December 20, 2018
La lièvre et la tortue

There was a big foofaraw at Elizabeth's school because the grade 4 to 6 classes did NOT have a Christmas concert this year. The school of course communicated this poorly, explaining very clearly that there would be an art show for the grade 1 to 3 classes, and the grade 4 to 6s would have an art show in June. Naturally, the parents were all "that's interesting, but is there also going to be a concert?".


Eventually it became clear that the answer to that was "no". I remain unimpressed with the principal who flat out lied to me when I asked whether there was going to be a note to parents to clarify that the art show was intended to be the replacement for the normal "spectacle". As in "it's already scheduled for Saturday". Turns out that someone complained about how long the concert was last year (which... really? They were always about what you'd expect, we thought; not overlong). So the principal unilaterally cancelled the whole thing with no consultation whatsoever. Shades of LAST year's foofaraw where apparently one or two students showed up extremely scantily clad and the principal decided to suddenly enforce a dress code effectively banning Elizabeth from wearing any of her shorts because Elizabeth has long arms. The uproar on that extremely sexist and stupid policy got the principal to back down and send it "for study" (we've heard nothing since), but I guess people were less outraged by the Christmas concert.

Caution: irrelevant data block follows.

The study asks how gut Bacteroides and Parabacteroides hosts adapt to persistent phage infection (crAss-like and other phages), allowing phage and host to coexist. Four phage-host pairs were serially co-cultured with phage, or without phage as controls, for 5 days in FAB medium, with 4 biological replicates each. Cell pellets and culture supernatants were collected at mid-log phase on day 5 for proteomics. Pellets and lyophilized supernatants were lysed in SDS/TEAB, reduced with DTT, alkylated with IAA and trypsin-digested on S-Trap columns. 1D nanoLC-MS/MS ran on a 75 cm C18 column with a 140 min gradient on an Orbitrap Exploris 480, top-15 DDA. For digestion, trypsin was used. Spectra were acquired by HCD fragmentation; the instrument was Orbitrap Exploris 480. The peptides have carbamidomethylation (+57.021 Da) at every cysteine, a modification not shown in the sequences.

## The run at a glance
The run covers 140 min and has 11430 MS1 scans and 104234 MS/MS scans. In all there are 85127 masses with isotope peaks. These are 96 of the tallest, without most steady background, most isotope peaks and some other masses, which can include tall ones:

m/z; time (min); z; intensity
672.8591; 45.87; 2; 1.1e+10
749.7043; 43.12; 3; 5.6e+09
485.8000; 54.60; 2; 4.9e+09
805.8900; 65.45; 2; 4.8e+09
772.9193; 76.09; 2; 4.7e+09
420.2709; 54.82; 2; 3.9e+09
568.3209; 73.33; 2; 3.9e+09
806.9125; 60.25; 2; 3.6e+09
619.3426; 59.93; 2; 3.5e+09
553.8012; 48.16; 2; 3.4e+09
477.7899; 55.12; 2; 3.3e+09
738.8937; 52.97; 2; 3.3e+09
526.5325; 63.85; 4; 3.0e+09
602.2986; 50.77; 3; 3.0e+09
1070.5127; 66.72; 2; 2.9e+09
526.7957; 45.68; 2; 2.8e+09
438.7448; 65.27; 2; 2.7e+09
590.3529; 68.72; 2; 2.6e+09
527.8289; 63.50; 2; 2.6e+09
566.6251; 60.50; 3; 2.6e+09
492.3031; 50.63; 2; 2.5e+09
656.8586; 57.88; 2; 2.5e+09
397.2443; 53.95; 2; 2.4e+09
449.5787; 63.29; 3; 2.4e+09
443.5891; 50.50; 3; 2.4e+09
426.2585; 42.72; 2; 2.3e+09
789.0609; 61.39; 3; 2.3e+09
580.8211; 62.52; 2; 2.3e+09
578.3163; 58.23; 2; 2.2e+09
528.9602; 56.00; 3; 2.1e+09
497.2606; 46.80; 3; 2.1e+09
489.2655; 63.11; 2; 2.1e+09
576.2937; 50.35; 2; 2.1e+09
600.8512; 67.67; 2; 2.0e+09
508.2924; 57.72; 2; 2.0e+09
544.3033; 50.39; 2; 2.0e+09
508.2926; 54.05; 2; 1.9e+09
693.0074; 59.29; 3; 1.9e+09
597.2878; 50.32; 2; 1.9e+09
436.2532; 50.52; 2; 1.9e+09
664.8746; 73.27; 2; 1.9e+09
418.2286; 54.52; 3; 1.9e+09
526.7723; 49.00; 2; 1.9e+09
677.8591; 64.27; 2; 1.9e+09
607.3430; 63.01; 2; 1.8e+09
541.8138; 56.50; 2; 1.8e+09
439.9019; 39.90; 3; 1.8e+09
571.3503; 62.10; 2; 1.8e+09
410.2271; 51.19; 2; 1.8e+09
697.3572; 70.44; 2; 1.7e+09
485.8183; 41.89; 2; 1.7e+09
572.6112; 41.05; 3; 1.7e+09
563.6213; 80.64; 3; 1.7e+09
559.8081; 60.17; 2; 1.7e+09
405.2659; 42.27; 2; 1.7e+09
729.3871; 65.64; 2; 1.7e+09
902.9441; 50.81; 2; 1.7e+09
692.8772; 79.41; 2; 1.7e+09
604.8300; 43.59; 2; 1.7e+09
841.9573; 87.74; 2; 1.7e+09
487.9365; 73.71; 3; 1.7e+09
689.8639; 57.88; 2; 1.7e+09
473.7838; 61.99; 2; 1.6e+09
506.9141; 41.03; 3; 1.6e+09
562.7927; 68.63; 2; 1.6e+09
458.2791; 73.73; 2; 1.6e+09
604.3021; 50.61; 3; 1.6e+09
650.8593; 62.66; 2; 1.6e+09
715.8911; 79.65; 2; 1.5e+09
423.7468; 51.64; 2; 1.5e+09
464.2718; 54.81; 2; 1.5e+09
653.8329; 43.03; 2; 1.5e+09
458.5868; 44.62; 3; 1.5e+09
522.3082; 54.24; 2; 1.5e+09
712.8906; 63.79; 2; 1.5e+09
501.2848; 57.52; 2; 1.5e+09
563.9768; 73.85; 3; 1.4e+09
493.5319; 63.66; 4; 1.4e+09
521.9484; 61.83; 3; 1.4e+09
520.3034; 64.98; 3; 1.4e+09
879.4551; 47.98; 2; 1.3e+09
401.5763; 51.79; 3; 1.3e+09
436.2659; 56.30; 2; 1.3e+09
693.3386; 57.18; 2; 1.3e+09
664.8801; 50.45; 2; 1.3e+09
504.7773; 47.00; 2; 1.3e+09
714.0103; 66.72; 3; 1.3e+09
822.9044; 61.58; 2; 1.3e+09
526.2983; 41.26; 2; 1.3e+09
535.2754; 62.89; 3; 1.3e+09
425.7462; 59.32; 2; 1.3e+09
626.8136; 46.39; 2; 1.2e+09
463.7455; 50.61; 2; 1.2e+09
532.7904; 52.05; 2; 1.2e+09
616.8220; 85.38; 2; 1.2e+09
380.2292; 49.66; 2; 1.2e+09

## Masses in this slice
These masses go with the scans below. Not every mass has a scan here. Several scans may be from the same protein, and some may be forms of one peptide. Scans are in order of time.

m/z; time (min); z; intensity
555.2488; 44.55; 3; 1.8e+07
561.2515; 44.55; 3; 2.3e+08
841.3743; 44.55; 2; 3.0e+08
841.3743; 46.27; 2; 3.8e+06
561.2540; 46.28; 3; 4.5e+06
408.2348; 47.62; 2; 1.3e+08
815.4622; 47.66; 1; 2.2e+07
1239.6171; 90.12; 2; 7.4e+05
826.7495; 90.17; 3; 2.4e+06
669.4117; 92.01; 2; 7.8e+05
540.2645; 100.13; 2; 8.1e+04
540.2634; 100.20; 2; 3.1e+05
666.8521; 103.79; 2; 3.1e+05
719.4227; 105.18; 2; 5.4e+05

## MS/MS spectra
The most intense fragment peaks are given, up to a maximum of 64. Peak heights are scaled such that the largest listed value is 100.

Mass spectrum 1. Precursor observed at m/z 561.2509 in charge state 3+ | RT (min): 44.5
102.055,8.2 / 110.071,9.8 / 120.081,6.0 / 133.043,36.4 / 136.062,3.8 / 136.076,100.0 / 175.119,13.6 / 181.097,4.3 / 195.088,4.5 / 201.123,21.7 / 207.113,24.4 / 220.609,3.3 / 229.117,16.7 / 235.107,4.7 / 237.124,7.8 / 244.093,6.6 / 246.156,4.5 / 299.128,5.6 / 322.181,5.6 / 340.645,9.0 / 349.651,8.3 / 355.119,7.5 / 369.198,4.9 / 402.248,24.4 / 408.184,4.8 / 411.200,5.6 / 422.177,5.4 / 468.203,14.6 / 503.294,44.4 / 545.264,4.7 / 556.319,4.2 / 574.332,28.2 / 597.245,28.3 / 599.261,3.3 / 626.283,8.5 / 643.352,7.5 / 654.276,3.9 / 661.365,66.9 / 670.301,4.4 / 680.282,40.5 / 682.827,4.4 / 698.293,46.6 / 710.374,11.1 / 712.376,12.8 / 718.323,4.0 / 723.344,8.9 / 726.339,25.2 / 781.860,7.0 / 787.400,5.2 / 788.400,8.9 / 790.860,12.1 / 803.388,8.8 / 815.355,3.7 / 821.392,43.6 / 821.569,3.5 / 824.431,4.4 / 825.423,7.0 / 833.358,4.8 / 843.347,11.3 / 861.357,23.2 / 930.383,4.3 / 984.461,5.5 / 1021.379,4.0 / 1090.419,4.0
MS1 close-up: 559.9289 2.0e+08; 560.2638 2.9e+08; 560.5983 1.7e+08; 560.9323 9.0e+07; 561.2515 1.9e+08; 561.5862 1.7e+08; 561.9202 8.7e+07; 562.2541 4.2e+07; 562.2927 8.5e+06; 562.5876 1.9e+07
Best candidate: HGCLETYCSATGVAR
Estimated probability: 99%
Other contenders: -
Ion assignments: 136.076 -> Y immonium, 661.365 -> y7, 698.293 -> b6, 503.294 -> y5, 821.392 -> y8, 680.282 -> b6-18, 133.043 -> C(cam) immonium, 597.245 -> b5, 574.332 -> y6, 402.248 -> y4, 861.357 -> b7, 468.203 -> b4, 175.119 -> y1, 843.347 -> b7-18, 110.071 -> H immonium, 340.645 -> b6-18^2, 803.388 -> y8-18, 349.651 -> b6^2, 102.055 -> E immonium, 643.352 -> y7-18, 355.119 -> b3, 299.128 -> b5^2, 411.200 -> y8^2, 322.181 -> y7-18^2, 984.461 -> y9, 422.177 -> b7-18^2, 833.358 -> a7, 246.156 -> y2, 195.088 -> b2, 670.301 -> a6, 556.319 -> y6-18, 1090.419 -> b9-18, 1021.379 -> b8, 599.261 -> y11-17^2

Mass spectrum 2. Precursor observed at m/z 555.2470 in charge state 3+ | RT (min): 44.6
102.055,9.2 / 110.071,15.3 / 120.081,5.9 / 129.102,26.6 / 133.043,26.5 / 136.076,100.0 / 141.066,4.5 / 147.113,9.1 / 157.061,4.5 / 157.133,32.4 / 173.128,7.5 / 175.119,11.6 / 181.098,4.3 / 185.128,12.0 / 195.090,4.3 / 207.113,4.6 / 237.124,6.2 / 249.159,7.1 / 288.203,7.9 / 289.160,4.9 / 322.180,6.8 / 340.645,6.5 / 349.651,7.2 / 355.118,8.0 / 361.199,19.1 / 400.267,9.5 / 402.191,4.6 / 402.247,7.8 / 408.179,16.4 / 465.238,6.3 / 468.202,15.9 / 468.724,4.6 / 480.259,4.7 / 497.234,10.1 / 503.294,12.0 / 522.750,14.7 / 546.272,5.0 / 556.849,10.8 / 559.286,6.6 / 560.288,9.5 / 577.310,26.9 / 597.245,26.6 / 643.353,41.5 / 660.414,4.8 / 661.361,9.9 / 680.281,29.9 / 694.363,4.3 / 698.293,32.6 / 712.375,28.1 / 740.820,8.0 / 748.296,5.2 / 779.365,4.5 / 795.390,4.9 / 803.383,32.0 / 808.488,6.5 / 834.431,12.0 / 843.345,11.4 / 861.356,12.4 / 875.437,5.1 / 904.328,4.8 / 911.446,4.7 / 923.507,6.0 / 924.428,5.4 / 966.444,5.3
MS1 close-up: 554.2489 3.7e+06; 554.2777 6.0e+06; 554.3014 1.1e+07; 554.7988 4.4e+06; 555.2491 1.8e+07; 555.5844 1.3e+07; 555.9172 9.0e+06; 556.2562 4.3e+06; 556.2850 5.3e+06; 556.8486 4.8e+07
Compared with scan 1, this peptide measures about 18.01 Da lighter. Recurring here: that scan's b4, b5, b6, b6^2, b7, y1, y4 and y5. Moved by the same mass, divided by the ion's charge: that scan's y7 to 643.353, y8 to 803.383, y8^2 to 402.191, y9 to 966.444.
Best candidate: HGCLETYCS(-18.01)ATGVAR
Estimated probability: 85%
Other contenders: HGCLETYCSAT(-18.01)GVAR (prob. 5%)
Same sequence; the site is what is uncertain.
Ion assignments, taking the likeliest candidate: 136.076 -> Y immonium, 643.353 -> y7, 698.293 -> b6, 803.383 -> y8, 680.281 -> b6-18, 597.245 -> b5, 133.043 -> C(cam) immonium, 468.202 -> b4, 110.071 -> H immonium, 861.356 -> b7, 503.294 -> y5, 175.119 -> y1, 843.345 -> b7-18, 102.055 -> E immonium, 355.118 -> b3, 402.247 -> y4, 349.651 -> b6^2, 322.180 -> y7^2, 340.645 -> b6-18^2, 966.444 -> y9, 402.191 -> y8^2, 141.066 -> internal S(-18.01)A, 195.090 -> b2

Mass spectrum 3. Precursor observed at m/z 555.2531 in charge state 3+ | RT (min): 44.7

Now, we didn't exactly mind as we aren't exactly thrilled by the recorder and xylophone playing parts - they are comically terrible, mostly because the music teacher leaves much to be desired.


Luckily the rest of the school is fantastic.


Anyway, long story short, I guess Elizabeth's teacher felt that she needed some kind of replacement, so she got the class to memorize a pile of short plays and put on a little drama show all based on Aesop's fables. Elizabeth's group was assigned the Tortoise and the Hare. The students all did much better than I was expecting (I was expecting much mumbling and stammering through lines). Elizabeth's group was actually by far the worst, as their narrator did not know her lines and had to keep consulting the book. Elizabeth has a phenomenal memory and therefore knew her lines cold, but she did not know enough to memorize her cues and so kept having to be prompted. Even so, it was all surprisingly entertaining and I was very proud.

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